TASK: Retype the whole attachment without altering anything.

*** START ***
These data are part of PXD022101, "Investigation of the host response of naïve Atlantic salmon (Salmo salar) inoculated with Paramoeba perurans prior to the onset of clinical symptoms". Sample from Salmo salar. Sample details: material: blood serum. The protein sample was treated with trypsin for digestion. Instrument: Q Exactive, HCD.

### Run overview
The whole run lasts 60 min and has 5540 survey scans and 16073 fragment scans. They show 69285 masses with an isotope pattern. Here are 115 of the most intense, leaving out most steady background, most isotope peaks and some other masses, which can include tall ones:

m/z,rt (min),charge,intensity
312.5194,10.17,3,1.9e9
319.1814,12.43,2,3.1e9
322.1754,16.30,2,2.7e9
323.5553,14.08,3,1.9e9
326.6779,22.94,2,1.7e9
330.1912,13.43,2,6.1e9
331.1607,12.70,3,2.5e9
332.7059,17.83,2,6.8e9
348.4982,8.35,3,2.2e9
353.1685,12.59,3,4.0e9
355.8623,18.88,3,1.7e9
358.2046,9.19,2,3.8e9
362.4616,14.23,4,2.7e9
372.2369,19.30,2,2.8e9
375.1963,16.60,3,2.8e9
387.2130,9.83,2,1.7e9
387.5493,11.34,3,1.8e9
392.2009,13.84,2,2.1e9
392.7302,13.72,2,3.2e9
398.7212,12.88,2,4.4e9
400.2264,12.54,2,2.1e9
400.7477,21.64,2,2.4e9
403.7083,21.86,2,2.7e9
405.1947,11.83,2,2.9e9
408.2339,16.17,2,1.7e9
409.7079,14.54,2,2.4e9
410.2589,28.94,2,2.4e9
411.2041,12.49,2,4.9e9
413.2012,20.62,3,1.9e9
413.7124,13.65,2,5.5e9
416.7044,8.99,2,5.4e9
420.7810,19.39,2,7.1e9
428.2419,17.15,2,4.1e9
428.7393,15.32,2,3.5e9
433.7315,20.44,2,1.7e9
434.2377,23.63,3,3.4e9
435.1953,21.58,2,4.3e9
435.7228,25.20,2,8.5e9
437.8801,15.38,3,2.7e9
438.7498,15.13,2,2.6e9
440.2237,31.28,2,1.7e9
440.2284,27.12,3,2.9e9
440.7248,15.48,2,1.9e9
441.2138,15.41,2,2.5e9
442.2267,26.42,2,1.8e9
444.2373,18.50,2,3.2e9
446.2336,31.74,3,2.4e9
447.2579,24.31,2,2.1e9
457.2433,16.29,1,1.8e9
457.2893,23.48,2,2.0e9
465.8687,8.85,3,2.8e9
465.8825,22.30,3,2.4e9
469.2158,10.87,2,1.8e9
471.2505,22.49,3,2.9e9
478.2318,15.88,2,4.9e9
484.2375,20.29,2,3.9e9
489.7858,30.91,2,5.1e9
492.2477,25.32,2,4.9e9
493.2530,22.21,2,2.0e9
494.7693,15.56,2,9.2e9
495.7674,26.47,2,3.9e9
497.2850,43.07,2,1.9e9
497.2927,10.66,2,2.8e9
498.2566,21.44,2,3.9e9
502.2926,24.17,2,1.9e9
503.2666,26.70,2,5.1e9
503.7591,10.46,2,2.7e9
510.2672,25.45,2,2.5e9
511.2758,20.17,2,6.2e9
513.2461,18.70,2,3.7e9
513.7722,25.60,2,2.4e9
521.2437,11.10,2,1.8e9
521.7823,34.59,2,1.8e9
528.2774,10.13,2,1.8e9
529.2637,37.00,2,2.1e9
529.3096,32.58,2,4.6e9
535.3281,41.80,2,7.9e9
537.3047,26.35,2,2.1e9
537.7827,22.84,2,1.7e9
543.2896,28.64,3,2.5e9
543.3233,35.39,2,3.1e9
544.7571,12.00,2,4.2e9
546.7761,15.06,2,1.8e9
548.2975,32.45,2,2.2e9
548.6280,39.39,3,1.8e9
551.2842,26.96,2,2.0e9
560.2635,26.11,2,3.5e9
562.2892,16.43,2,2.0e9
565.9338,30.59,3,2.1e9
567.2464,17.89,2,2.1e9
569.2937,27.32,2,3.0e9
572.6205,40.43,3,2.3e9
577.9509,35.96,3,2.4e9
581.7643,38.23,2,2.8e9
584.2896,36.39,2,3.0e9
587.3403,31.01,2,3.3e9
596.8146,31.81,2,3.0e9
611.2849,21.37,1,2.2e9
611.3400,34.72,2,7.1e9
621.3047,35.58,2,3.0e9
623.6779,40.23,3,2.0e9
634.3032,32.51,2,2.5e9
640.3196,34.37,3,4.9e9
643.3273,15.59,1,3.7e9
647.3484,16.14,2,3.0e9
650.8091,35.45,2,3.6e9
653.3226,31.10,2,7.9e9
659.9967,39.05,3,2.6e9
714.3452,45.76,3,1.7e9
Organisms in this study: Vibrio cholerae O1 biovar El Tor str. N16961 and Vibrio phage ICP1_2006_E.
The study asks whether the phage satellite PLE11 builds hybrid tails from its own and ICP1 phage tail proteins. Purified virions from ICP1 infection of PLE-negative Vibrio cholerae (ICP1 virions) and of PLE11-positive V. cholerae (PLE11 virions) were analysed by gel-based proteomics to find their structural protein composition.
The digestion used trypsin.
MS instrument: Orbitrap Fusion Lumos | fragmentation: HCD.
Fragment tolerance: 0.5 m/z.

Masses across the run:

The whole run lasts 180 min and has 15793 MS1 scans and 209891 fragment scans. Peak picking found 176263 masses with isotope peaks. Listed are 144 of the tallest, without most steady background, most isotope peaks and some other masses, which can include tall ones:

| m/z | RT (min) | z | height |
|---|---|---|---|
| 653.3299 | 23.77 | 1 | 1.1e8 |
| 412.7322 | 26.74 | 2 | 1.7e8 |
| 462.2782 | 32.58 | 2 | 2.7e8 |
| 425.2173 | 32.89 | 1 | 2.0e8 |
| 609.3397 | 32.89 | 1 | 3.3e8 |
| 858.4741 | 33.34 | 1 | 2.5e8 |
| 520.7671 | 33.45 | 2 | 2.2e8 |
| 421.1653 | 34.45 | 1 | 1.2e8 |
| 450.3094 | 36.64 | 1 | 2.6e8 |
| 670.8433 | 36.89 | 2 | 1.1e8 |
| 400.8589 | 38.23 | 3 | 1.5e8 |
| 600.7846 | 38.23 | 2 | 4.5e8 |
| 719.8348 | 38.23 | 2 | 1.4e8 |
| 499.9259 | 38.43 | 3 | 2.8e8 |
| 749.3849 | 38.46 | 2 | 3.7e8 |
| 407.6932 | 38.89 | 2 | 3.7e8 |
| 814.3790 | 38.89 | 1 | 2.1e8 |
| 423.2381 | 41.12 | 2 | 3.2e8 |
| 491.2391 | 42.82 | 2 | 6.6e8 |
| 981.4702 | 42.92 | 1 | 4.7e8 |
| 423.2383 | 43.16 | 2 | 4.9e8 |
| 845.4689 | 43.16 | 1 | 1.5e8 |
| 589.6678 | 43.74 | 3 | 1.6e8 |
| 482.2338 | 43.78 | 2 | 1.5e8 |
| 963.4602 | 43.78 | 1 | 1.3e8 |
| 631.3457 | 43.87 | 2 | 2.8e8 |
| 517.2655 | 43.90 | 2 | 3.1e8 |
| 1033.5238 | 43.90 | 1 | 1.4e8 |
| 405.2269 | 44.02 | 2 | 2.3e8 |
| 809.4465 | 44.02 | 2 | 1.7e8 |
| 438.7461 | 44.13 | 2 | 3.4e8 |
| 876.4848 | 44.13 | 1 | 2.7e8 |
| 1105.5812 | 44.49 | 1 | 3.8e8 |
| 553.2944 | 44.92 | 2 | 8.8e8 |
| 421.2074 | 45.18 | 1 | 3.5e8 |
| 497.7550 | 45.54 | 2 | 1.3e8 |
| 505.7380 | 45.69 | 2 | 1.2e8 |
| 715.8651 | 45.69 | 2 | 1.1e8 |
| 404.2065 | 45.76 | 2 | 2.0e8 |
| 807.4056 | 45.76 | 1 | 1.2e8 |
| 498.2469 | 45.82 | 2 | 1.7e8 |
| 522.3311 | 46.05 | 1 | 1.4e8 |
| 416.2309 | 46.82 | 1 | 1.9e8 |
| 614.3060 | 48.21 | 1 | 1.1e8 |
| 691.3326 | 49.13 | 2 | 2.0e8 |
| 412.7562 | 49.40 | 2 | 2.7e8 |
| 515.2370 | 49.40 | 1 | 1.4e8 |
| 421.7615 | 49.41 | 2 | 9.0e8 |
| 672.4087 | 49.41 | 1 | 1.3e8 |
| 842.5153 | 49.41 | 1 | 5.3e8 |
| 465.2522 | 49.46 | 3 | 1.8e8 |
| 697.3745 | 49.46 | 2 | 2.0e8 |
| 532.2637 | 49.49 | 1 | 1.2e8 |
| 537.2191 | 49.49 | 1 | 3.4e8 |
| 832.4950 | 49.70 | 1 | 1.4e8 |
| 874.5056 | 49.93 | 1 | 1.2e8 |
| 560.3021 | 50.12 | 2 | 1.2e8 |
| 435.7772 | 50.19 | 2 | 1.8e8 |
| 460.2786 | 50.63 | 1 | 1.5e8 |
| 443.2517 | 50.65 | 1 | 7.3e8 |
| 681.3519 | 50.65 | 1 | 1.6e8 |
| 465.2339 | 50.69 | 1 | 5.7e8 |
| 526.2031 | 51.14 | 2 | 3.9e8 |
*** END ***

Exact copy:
These data are part of PXD022101, "Investigation of the host response of naïve Atlantic salmon (Salmo salar) inoculated with Paramoeba perurans prior to the onset of clinical symptoms". Sample from Salmo salar. Sample details: material: blood serum. The protein sample was treated with trypsin for digestion. Instrument: Q Exactive, HCD.

### Run overview
The whole run lasts 60 min and has 5540 survey scans and 16073 fragment scans. They show 69285 masses with an isotope pattern. Here are 115 of the most intense, leaving out most steady background, most isotope peaks and some other masses, which can include tall ones:

m/z,rt (min),charge,intensity
312.5194,10.17,3,1.9e9
319.1814,12.43,2,3.1e9
322.1754,16.30,2,2.7e9
323.5553,14.08,3,1.9e9
326.6779,22.94,2,1.7e9
330.1912,13.43,2,6.1e9
331.1607,12.70,3,2.5e9
332.7059,17.83,2,6.8e9
348.4982,8.35,3,2.2e9
353.1685,12.59,3,4.0e9
355.8623,18.88,3,1.7e9
358.2046,9.19,2,3.8e9
362.4616,14.23,4,2.7e9
372.2369,19.30,2,2.8e9
375.1963,16.60,3,2.8e9
387.2130,9.83,2,1.7e9
387.5493,11.34,3,1.8e9
392.2009,13.84,2,2.1e9
392.7302,13.72,2,3.2e9
398.7212,12.88,2,4.4e9
400.2264,12.54,2,2.1e9
400.7477,21.64,2,2.4e9
403.7083,21.86,2,2.7e9
405.1947,11.83,2,2.9e9
408.2339,16.17,2,1.7e9
409.7079,14.54,2,2.4e9
410.2589,28.94,2,2.4e9
411.2041,12.49,2,4.9e9
413.2012,20.62,3,1.9e9
413.7124,13.65,2,5.5e9
416.7044,8.99,2,5.4e9
420.7810,19.39,2,7.1e9
428.2419,17.15,2,4.1e9
428.7393,15.32,2,3.5e9
433.7315,20.44,2,1.7e9
434.2377,23.63,3,3.4e9
435.1953,21.58,2,4.3e9
435.7228,25.20,2,8.5e9
437.8801,15.38,3,2.7e9
438.7498,15.13,2,2.6e9
440.2237,31.28,2,1.7e9
440.2284,27.12,3,2.9e9
440.7248,15.48,2,1.9e9
441.2138,15.41,2,2.5e9
442.2267,26.42,2,1.8e9
444.2373,18.50,2,3.2e9
446.2336,31.74,3,2.4e9
447.2579,24.31,2,2.1e9
457.2433,16.29,1,1.8e9
457.2893,23.48,2,2.0e9
465.8687,8.85,3,2.8e9
465.8825,22.30,3,2.4e9
469.2158,10.87,2,1.8e9
471.2505,22.49,3,2.9e9
478.2318,15.88,2,4.9e9
484.2375,20.29,2,3.9e9
489.7858,30.91,2,5.1e9
492.2477,25.32,2,4.9e9
493.2530,22.21,2,2.0e9
494.7693,15.56,2,9.2e9
495.7674,26.47,2,3.9e9
497.2850,43.07,2,1.9e9
497.2927,10.66,2,2.8e9
498.2566,21.44,2,3.9e9
502.2926,24.17,2,1.9e9
503.2666,26.70,2,5.1e9
503.7591,10.46,2,2.7e9
510.2672,25.45,2,2.5e9
511.2758,20.17,2,6.2e9
513.2461,18.70,2,3.7e9
513.7722,25.60,2,2.4e9
521.2437,11.10,2,1.8e9
521.7823,34.59,2,1.8e9
528.2774,10.13,2,1.8e9
529.2637,37.00,2,2.1e9
529.3096,32.58,2,4.6e9
535.3281,41.80,2,7.9e9
537.3047,26.35,2,2.1e9
537.7827,22.84,2,1.7e9
543.2896,28.64,3,2.5e9
543.3233,35.39,2,3.1e9
544.7571,12.00,2,4.2e9
546.7761,15.06,2,1.8e9
548.2975,32.45,2,2.2e9
548.6280,39.39,3,1.8e9
551.2842,26.96,2,2.0e9
560.2635,26.11,2,3.5e9
562.2892,16.43,2,2.0e9
565.9338,30.59,3,2.1e9
567.2464,17.89,2,2.1e9
569.2937,27.32,2,3.0e9
572.6205,40.43,3,2.3e9
577.9509,35.96,3,2.4e9
581.7643,38.23,2,2.8e9
584.2896,36.39,2,3.0e9
587.3403,31.01,2,3.3e9
596.8146,31.81,2,3.0e9
611.2849,21.37,1,2.2e9
611.3400,34.72,2,7.1e9
621.3047,35.58,2,3.0e9
623.6779,40.23,3,2.0e9
634.3032,32.51,2,2.5e9
640.3196,34.37,3,4.9e9
643.3273,15.59,1,3.7e9
647.3484,16.14,2,3.0e9
650.8091,35.45,2,3.6e9
653.3226,31.10,2,7.9e9
659.9967,39.05,3,2.6e9
714.3452,45.76,3,1.7e9
Organisms in this study: Vibrio cholerae O1 biovar El Tor str. N16961 and Vibrio phage ICP1_2006_E.
The study asks whether the phage satellite PLE11 builds hybrid tails from its own and ICP1 phage tail proteins. Purified virions from ICP1 infection of PLE-negative Vibrio cholerae (ICP1 virions) and of PLE11-positive V. cholerae (PLE11 virions) were analysed by gel-based proteomics to find their structural protein composition.
The digestion used trypsin.
MS instrument: Orbitrap Fusion Lumos | fragmentation: HCD.
Fragment tolerance: 0.5 m/z.

Masses across the run:

The whole run lasts 180 min and has 15793 MS1 scans and 209891 fragment scans. Peak picking found 176263 masses with isotope peaks. Listed are 144 of the tallest, without most steady background, most isotope peaks and some other masses, which can include tall ones:

| m/z | RT (min) | z | height |
|---|---|---|---|
| 653.3299 | 23.77 | 1 | 1.1e8 |
| 412.7322 | 26.74 | 2 | 1.7e8 |
| 462.2782 | 32.58 | 2 | 2.7e8 |
| 425.2173 | 32.89 | 1 | 2.0e8 |
| 609.3397 | 32.89 | 1 | 3.3e8 |
| 858.4741 | 33.34 | 1 | 2.5e8 |
| 520.7671 | 33.45 | 2 | 2.2e8 |
| 421.1653 | 34.45 | 1 | 1.2e8 |
| 450.3094 | 36.64 | 1 | 2.6e8 |
| 670.8433 | 36.89 | 2 | 1.1e8 |
| 400.8589 | 38.23 | 3 | 1.5e8 |
| 600.7846 | 38.23 | 2 | 4.5e8 |
| 719.8348 | 38.23 | 2 | 1.4e8 |
| 499.9259 | 38.43 | 3 | 2.8e8 |
| 749.3849 | 38.46 | 2 | 3.7e8 |
| 407.6932 | 38.89 | 2 | 3.7e8 |
| 814.3790 | 38.89 | 1 | 2.1e8 |
| 423.2381 | 41.12 | 2 | 3.2e8 |
| 491.2391 | 42.82 | 2 | 6.6e8 |
| 981.4702 | 42.92 | 1 | 4.7e8 |
| 423.2383 | 43.16 | 2 | 4.9e8 |
| 845.4689 | 43.16 | 1 | 1.5e8 |
| 589.6678 | 43.74 | 3 | 1.6e8 |
| 482.2338 | 43.78 | 2 | 1.5e8 |
| 963.4602 | 43.78 | 1 | 1.3e8 |
| 631.3457 | 43.87 | 2 | 2.8e8 |
| 517.2655 | 43.90 | 2 | 3.1e8 |
| 1033.5238 | 43.90 | 1 | 1.4e8 |
| 405.2269 | 44.02 | 2 | 2.3e8 |
| 809.4465 | 44.02 | 2 | 1.7e8 |
| 438.7461 | 44.13 | 2 | 3.4e8 |
| 876.4848 | 44.13 | 1 | 2.7e8 |
| 1105.5812 | 44.49 | 1 | 3.8e8 |
| 553.2944 | 44.92 | 2 | 8.8e8 |
| 421.2074 | 45.18 | 1 | 3.5e8 |
| 497.7550 | 45.54 | 2 | 1.3e8 |
| 505.7380 | 45.69 | 2 | 1.2e8 |
| 715.8651 | 45.69 | 2 | 1.1e8 |
| 404.2065 | 45.76 | 2 | 2.0e8 |
| 807.4056 | 45.76 | 1 | 1.2e8 |
| 498.2469 | 45.82 | 2 | 1.7e8 |
| 522.3311 | 46.05 | 1 | 1.4e8 |
| 416.2309 | 46.82 | 1 | 1.9e8 |
| 614.3060 | 48.21 | 1 | 1.1e8 |
| 691.3326 | 49.13 | 2 | 2.0e8 |
| 412.7562 | 49.40 | 2 | 2.7e8 |
| 515.2370 | 49.40 | 1 | 1.4e8 |
| 421.7615 | 49.41 | 2 | 9.0e8 |
| 672.4087 | 49.41 | 1 | 1.3e8 |
| 842.5153 | 49.41 | 1 | 5.3e8 |
| 465.2522 | 49.46 | 3 | 1.8e8 |
| 697.3745 | 49.46 | 2 | 2.0e8 |
| 532.2637 | 49.49 | 1 | 1.2e8 |
| 537.2191 | 49.49 | 1 | 3.4e8 |
| 832.4950 | 49.70 | 1 | 1.4e8 |
| 874.5056 | 49.93 | 1 | 1.2e8 |
| 560.3021 | 50.12 | 2 | 1.2e8 |
| 435.7772 | 50.19 | 2 | 1.8e8 |
| 460.2786 | 50.63 | 1 | 1.5e8 |
| 443.2517 | 50.65 | 1 | 7.3e8 |
| 681.3519 | 50.65 | 1 | 1.6e8 |
| 465.2339 | 50.69 | 1 | 5.7e8 |
| 526.2031 | 51.14 | 2 | 3.9e8 |